28 AUG, 2023
By Constanza Ramos
During the meeting of bank representatives in Jackson Hole last week, Federal Reserve Chairman Jerome Powell addressed the topic of inflation and clearly stated his willingness to raise interest rates further in order to counter its rise. Experts from Carmignac, AllianceBernstein, Edmond de Rothschild AM, Generali Investments, and T. Rowe Price analyze the most significant points of this speech.
All eyes were on Jerome Powell today for confirmation of the Fed's impending change of course. However, instead of giving the 'green light' for inflation, Powell indicated the possibility of further hikes if growth continues to be above trend or the recent disinflationary trend comes to a halt. In our view, we do not think the Fed will hike in September, but the prospect of a hike in November remains open. For investors impatiently awaiting news of the eventual policy change, it looks like a longer wait.
I'm tempted to simply write 'nothing to see here, carry on', but given the interest in the speech, it's probably worth exploring that point in more detail.
Powell's speech is a big disappointment for anyone expecting him to break new ground or clarify the big monetary policy issues of the day. He did neither but chose to reiterate that the Fed relies on data and that there are risks in either going too far with rates or too little. If I had to pick a side, I would say that his comments are perhaps slightly 'hawkish', in the sense that he repeatedly emphasizes that the Federal Reserve will continue to fight inflation until it completes its task… but he has said this before and, in any case, he has not indicated whether this means further rate hikes or a longer period of rates at current levels. Both options are on the table, as they have been in recent weeks.
One issue that some expected him to address is the evolution of the 'neutral' interest rate. Currently, the Fed estimates this rate at around 2.5 percent; if this estimate were to rise, it would suggest the need for a more restrictive policy. In any case, Powell merely pointed out that "we cannot identify the neutral interest rate with certainty, so there is always uncertainty about the precise level of monetary policy tightening." No indication.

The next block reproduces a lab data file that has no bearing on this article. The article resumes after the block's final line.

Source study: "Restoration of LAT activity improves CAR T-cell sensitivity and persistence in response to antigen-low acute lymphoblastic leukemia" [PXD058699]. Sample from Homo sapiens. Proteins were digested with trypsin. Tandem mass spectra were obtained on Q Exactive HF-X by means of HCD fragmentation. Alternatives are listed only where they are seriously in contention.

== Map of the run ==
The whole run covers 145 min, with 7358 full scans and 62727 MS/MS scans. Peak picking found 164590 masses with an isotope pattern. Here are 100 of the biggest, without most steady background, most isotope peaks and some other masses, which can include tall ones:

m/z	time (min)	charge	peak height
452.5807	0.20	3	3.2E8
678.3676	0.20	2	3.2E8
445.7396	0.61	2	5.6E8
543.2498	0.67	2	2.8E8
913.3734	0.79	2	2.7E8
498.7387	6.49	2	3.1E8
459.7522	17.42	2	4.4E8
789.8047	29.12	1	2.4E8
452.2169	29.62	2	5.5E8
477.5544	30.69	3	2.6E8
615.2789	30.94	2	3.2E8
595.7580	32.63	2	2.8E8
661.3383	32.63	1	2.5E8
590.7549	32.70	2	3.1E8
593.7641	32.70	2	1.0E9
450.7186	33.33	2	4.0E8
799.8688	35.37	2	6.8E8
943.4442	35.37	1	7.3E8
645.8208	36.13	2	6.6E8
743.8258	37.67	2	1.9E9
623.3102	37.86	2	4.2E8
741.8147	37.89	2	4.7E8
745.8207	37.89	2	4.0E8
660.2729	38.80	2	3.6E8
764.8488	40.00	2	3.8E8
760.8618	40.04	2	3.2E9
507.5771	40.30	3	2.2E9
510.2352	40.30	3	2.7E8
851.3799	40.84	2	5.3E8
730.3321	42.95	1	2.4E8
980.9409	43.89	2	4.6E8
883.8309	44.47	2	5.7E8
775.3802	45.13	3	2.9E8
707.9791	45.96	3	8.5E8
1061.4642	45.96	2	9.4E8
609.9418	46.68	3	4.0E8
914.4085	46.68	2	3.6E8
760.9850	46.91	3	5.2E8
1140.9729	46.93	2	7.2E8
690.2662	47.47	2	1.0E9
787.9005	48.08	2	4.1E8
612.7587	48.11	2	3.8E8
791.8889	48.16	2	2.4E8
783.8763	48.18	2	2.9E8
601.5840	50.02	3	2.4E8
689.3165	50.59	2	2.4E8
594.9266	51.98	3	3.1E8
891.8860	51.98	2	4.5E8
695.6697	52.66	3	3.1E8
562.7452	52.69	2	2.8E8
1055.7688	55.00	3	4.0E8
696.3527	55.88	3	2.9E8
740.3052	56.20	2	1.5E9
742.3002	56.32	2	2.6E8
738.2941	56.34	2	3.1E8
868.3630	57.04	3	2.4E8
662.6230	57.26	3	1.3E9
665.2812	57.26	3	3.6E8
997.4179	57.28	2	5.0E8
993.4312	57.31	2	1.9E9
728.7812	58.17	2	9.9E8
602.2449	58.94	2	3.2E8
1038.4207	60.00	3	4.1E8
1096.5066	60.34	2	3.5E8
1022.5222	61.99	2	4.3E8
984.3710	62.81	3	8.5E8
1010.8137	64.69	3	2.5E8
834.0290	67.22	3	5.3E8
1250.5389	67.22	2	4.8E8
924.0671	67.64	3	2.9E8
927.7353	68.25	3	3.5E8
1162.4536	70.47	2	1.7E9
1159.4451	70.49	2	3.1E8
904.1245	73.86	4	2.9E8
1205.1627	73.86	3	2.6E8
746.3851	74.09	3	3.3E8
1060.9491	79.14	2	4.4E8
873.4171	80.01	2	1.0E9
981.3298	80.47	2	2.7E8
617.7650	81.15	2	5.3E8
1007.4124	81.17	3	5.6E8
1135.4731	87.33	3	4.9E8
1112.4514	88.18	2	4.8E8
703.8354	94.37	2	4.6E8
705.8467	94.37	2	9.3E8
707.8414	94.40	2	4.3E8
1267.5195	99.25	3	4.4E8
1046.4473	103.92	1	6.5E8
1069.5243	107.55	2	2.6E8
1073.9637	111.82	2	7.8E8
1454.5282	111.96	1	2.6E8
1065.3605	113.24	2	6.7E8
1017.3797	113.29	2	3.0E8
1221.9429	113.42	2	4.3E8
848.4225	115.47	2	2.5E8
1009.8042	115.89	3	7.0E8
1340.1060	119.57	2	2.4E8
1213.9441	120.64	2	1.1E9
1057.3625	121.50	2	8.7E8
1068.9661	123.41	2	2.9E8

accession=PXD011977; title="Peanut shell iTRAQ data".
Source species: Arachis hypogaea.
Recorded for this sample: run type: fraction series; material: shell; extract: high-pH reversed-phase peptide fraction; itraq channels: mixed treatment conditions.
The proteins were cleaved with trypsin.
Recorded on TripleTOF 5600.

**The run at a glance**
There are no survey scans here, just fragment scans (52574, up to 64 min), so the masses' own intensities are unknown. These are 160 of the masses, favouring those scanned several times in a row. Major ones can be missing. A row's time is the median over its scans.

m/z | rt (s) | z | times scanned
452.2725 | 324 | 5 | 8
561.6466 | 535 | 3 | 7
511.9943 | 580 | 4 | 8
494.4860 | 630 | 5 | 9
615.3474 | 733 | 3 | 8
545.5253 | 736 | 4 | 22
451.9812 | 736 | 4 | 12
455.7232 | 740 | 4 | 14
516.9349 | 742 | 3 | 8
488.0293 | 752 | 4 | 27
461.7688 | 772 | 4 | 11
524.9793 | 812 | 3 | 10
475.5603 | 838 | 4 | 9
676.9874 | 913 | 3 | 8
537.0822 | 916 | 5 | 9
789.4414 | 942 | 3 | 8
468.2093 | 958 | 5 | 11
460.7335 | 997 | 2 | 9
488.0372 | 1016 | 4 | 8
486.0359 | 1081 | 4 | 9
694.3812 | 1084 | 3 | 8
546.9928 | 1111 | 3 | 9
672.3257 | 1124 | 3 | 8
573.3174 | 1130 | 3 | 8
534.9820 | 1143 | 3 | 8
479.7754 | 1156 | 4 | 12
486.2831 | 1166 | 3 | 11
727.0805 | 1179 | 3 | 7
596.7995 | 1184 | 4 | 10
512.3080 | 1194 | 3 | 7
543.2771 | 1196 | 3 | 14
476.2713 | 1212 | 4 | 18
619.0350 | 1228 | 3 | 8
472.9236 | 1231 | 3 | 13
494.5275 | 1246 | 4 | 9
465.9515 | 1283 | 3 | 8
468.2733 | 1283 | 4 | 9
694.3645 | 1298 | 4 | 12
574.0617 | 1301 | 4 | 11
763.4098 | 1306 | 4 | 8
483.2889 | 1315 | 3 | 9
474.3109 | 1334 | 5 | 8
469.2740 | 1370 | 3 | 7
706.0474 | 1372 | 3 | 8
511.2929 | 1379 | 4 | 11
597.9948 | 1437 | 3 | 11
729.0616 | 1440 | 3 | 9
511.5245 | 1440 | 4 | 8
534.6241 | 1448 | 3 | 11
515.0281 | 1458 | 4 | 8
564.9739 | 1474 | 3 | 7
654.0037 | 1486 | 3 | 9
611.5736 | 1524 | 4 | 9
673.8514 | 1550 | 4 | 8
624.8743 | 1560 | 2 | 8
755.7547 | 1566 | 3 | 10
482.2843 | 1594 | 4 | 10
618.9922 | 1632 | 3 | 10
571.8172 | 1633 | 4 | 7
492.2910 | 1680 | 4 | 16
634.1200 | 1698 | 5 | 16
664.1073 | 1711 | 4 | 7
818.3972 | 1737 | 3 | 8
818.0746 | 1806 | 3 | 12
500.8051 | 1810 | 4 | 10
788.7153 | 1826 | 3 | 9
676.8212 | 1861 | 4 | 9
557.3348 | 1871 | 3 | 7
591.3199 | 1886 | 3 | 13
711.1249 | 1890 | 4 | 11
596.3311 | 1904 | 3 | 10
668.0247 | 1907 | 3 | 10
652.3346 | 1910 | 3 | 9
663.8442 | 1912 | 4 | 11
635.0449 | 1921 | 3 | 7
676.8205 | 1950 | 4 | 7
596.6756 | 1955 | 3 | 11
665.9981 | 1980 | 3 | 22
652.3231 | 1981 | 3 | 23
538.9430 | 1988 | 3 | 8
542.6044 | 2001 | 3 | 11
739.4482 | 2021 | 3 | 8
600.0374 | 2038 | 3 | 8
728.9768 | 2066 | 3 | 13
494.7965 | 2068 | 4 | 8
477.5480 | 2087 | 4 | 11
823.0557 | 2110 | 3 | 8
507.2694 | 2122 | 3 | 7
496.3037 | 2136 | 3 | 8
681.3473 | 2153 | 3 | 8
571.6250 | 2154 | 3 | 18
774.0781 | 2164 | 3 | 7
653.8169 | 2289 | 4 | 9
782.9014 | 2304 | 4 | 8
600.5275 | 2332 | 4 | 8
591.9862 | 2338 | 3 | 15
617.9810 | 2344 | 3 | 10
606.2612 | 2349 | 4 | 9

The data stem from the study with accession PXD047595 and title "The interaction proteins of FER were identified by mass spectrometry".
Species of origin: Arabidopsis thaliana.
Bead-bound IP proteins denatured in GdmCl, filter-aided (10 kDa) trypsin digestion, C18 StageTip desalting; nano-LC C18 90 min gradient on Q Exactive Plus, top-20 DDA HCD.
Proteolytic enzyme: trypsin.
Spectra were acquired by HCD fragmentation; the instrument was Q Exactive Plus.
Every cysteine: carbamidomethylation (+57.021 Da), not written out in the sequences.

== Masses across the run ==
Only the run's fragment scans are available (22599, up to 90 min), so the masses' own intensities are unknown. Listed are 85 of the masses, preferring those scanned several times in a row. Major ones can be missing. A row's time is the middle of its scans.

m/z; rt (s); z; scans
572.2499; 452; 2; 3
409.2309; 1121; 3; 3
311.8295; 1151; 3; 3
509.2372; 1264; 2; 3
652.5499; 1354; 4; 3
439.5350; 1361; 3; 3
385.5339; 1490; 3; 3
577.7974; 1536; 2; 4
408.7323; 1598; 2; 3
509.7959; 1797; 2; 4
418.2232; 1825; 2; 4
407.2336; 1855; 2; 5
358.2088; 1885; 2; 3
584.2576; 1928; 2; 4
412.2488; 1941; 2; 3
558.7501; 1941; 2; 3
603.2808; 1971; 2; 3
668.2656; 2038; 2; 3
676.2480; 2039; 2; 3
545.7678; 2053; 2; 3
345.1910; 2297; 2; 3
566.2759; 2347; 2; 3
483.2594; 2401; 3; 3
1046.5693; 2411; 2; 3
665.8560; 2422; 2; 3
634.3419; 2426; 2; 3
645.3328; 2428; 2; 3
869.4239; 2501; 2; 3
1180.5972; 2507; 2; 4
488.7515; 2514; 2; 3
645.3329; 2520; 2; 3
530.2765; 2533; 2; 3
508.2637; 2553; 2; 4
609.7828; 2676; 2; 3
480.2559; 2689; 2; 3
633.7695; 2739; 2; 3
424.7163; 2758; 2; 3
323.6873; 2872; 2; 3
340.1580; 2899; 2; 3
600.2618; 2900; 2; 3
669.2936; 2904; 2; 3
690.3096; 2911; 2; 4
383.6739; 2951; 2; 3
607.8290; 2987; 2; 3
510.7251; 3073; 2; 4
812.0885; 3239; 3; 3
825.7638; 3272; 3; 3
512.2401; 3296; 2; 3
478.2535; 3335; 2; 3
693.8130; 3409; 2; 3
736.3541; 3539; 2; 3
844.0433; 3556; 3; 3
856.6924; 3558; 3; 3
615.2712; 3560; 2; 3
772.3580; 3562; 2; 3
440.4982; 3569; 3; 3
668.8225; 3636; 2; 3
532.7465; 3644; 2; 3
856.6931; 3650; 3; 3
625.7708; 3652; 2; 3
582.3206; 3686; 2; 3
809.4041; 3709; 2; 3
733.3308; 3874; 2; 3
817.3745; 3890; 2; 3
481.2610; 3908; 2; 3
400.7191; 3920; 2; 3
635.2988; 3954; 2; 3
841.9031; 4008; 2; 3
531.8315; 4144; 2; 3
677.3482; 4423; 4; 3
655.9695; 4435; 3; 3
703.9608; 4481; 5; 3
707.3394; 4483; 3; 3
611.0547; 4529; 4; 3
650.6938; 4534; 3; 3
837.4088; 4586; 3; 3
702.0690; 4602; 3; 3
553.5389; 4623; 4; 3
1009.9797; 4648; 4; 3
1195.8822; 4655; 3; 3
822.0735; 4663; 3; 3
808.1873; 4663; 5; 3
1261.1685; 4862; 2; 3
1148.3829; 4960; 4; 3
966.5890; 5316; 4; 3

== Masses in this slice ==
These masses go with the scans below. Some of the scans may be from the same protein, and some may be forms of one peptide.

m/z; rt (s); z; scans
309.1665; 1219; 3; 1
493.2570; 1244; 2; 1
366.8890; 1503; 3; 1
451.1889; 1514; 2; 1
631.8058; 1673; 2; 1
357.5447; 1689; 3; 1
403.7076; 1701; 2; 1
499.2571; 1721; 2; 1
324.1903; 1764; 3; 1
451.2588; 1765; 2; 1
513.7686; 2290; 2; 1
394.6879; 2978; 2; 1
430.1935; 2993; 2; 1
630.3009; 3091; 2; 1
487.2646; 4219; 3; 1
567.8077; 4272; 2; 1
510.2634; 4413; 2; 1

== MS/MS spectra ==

Another topic was the evolution of the growth outlook; with the summer data exceeding expectations, it might suggest that a data-dependent Fed would feel the need to raise rates further. Again, Powell was non-committal, merely pointing out that "further evidence of persistently above-trend growth could jeopardize further progress on inflation and could justify further monetary policy tightening." I interpret this as a signal that the Fed is not convinced that the summer rebound will last and, indeed, Chairman Powell pointed to slowing credit growth and weak industrial production as signs of a weaker outlook ahead. Again, no indication other than a reliance on data.
In short, the Chairman chose not to say anything that would influence the market and not to provide more clarity on the way forward. We should interpret this as a signal that the Federal Reserve is generally satisfied with the situation: it has the flexibility to respond to new information as it sees fit and reverting to a forward-looking policy is unnecessary and potentially counterproductive. Maximum flexibility is associated with minimum clarity, and that is what the Federal Reserve wants us to have now.
Europe had a mixed week as PMI data came in much lower than expected. The August composite index fell to 47 from 48.6 when analysts had expected 48.5. Manufacturing and new orders declined again, but the main disappointment was the drop in services, especially in Germany. Manufacturing and new orders were down again, but the main disappointment was the fall in services, especially in Germany. The figures send a clear signal to the ECB that its monetary tightening is starting to have the desired effect. There will now be calls for the bank to loosen soon.